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QoS - policy-map interface interpretation

Dear community

Can anyone help me to understand the QoS command "show policy-map interface in ios XE? 

In each queue i can see 7 classes and justo some of them have packets, do you know how is the traffic balance in this classes or how to interprete this output?

Below an example of the output and the configuration, It is just testing in a lab to understand QoS:

show policy-map.jpeg

class-map match-any BUSINESS
match qos-group 5
class-map match-any CD
match qos-group 1
class-map match-any MGMT
match qos-group 6
class-map match-any Default
match qos-group 2
class-map match-any VIDEO
match qos-group 4
class-map match-any Queue1
match qos-group 1
class-map match-any Queue0
match qos-group 0
class-map match-any Queue2
match qos-group 2
class-map match-any Queue5
match qos-group 5
class-map match-any Queue4
match qos-group 4
class-map match-any Queue6
match qos-group 6
!
policy-map Escobedo_Classes
class Queue0
priority level 1
police rate percent 9
class Queue1
bandwidth remaining ratio 30
random-detect
class Queue4
bandwidth remaining ratio 15
random-detect
class Queue5
bandwidth remaining ratio 13
random-detect
class Queue6
bandwidth remaining ratio 31
random-detect
class class-default
bandwidth remaining ratio 2
random-detect

I appreciate for your help, thank you

Regards

1 Accepted Solution

Accepted Solutions

Joseph W. Doherty
Hall of Fame Master Hall of Fame Master
Hall of Fame Master

"In each queue i can see 7 classes . . ."

Actually there are 8 classes, 0..7.

". . . and justo some of them have packets, do you know how is the traffic balance in this classes or how to interprete this output?"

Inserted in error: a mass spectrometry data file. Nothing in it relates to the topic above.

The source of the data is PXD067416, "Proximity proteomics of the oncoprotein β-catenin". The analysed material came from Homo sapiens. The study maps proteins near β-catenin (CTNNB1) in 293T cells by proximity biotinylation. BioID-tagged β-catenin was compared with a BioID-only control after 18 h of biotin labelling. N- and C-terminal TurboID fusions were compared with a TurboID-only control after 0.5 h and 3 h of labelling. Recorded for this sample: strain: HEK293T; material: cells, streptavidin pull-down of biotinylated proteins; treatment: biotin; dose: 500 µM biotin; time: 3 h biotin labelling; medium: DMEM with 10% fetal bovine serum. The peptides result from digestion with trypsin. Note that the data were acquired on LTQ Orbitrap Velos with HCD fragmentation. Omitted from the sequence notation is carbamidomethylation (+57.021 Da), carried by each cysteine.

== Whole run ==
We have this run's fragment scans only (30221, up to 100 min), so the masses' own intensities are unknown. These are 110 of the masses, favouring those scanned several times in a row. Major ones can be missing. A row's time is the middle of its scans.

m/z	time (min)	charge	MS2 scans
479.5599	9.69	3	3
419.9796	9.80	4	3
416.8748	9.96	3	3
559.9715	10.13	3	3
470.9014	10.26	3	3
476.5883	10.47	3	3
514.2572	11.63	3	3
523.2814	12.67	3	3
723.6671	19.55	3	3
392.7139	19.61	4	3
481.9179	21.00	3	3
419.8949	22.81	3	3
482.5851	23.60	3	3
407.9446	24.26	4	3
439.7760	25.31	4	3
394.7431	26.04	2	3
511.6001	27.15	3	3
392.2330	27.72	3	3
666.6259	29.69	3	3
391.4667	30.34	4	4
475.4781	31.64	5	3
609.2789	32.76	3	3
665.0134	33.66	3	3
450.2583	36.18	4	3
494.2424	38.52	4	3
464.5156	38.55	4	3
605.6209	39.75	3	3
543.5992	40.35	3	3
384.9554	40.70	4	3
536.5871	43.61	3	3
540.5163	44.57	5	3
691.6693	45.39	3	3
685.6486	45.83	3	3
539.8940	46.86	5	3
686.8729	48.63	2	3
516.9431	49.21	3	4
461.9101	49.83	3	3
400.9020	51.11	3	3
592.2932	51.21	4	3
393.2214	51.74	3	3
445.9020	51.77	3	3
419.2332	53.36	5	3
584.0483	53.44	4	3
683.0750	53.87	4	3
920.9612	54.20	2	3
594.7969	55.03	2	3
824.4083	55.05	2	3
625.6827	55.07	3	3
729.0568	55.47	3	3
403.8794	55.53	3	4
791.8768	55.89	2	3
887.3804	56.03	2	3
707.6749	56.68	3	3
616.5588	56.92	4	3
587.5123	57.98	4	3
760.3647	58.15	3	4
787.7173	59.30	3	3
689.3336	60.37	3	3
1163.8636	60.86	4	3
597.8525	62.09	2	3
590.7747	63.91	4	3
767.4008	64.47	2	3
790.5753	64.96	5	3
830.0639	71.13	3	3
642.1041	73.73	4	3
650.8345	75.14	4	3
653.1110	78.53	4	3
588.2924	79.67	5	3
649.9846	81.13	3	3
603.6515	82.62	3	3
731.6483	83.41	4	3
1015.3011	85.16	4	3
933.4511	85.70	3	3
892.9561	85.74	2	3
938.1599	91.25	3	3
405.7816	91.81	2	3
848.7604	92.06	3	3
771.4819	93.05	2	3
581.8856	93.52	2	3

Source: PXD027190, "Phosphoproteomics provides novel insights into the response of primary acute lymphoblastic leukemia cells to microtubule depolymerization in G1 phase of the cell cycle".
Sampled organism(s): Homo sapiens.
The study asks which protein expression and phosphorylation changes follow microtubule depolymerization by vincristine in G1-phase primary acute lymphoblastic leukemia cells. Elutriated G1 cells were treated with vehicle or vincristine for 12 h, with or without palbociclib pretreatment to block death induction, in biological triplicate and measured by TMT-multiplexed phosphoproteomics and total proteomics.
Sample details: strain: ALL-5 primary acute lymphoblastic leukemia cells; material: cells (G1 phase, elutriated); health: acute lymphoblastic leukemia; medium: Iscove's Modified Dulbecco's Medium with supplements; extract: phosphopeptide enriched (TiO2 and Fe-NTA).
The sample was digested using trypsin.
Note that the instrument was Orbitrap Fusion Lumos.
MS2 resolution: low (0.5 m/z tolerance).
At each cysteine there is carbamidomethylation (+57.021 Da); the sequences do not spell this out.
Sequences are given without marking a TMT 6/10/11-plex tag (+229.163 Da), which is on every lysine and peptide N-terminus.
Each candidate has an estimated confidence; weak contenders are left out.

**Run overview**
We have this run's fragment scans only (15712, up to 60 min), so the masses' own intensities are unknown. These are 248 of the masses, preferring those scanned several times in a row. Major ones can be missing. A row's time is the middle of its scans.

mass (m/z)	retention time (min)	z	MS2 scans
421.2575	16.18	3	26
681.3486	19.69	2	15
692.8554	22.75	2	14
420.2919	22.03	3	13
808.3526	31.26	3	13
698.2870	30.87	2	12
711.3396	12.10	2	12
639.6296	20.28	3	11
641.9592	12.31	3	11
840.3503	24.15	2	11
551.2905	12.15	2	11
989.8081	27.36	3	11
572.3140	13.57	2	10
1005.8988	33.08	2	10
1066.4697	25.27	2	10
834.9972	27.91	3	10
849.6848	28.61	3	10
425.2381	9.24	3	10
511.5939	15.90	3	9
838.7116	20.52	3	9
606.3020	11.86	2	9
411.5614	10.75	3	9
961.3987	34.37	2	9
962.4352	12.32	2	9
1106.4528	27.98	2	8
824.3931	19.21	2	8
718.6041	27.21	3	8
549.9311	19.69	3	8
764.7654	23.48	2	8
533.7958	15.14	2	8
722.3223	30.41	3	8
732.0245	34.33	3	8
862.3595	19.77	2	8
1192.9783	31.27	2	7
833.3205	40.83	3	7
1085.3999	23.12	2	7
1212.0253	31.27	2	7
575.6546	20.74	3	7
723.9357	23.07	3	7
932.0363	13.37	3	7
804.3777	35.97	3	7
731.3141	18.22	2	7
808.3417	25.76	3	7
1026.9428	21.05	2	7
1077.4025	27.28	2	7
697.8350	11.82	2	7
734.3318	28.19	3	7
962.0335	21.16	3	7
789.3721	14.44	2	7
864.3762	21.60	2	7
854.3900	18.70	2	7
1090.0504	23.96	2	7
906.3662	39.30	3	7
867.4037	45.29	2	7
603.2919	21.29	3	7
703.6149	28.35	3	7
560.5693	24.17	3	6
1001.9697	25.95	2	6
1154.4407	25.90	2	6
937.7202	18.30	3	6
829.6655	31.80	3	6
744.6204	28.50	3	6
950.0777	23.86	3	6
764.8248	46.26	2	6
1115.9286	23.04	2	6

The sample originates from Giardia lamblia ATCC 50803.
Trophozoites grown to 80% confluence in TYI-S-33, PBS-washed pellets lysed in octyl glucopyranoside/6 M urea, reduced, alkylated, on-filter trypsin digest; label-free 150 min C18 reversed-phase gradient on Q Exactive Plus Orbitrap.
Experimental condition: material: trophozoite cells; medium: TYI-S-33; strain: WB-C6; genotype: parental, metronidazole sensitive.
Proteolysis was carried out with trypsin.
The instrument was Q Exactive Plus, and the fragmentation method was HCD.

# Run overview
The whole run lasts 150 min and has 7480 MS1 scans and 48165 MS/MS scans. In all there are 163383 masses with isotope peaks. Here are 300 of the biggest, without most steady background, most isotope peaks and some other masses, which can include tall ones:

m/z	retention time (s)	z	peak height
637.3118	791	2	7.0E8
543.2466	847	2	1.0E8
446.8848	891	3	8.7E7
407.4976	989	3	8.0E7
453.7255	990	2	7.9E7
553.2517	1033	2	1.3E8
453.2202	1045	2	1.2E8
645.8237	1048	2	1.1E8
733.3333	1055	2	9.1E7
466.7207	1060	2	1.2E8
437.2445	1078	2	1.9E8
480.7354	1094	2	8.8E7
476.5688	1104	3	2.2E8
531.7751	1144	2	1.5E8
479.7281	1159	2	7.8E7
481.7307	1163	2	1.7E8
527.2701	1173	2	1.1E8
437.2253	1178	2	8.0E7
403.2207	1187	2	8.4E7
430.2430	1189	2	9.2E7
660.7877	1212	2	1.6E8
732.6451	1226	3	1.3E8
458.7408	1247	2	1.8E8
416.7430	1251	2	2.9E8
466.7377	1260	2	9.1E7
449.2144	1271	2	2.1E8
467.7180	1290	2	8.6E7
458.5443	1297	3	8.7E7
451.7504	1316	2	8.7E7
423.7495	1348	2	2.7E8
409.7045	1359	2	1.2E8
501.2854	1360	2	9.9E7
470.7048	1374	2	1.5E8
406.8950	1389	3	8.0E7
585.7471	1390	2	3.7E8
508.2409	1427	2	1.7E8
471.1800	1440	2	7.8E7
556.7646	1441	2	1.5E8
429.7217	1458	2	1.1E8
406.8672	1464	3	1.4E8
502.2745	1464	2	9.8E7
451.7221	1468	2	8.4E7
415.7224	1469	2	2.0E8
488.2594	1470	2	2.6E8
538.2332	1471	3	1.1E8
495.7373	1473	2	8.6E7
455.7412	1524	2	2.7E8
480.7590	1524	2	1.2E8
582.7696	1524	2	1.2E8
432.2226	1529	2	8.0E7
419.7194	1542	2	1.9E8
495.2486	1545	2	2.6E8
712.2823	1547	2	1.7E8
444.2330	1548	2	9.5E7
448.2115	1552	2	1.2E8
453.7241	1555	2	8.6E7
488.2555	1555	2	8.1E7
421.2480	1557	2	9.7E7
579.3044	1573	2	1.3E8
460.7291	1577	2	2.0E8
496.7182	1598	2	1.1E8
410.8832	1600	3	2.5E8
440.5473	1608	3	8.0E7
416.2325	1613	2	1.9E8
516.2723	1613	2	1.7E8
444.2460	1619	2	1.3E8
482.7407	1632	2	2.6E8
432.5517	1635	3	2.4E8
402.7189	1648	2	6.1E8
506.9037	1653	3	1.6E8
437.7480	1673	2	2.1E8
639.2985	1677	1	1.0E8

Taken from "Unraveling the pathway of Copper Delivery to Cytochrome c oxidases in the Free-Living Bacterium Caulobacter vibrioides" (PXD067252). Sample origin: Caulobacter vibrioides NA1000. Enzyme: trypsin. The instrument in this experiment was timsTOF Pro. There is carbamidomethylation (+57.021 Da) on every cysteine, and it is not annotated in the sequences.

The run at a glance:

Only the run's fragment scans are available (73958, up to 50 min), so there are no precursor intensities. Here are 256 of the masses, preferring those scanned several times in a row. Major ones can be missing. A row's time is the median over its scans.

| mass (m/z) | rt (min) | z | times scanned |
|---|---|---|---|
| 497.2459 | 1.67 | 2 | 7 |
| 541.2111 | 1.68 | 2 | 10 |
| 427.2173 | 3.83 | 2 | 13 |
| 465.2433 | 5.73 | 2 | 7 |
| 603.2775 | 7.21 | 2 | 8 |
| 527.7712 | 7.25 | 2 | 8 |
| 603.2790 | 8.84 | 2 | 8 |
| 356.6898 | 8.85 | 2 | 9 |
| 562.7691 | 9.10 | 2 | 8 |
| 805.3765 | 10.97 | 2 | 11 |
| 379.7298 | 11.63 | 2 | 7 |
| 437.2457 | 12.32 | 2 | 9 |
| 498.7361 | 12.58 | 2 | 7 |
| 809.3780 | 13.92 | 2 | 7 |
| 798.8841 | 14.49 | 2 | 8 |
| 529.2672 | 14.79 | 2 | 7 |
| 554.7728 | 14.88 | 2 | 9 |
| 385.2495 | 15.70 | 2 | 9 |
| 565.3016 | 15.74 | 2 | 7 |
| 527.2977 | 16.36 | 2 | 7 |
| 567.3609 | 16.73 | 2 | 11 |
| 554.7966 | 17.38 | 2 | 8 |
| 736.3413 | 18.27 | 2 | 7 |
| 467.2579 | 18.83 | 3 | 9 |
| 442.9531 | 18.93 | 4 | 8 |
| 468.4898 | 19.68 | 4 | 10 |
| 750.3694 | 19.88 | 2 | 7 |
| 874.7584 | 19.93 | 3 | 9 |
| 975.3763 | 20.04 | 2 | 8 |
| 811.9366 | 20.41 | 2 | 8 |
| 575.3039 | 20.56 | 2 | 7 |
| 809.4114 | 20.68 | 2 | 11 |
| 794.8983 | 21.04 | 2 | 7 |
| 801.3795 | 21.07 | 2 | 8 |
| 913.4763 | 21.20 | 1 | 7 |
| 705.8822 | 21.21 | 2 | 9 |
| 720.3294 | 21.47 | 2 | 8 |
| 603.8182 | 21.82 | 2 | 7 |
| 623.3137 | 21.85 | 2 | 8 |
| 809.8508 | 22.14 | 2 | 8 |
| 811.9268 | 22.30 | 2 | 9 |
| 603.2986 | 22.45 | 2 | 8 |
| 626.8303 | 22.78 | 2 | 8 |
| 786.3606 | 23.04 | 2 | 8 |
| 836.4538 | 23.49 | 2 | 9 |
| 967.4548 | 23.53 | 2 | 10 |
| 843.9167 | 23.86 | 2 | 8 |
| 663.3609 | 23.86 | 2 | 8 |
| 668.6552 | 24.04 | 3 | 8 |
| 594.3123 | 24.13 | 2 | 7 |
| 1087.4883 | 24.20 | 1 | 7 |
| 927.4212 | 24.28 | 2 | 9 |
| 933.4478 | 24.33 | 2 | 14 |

I do know how to interpret, but not knowing your level of QoS knowledge, unsure how good my explanation will be for you.  (Feel free to ask follow up questions.)

Firstly, the classes you are looking at, in each class queue, are IPPrec (first 3 bits of ToS byte) based WRED classes.  Basically, each of those classes examines the current overall average queue depth, examines the packet's IPPrec marking, determine for a particular marking whether the average queue depth is less than minimum drop threshold, within the minimum to maximum RED drop thresholds, or over the maximum RED drop threshold.  For the less than minimum drop threshold, packet will not be dropped.  For over the maximum threshold, packet will always be dropped.  When between minimum and maximum, a chance percentage of drop is computed, and if the packet is a "winner" (or perhaps better described as a "loser"), packet is dropped.

Since this is WRED, each RED class can have different min and max thresholds, and a different max threshold drop chance percentage.

As to "balance", each or your RED classes have the same max and max drop percentage, but low valued IPPrec values have a lower min drop threshold.  I.e. they are more likely to be have their packets dropped at a higher rate.  I could compute a relative drop probability between RED classes for any specific queue level, but I wouldn't know how to compute an overall relative drop balance.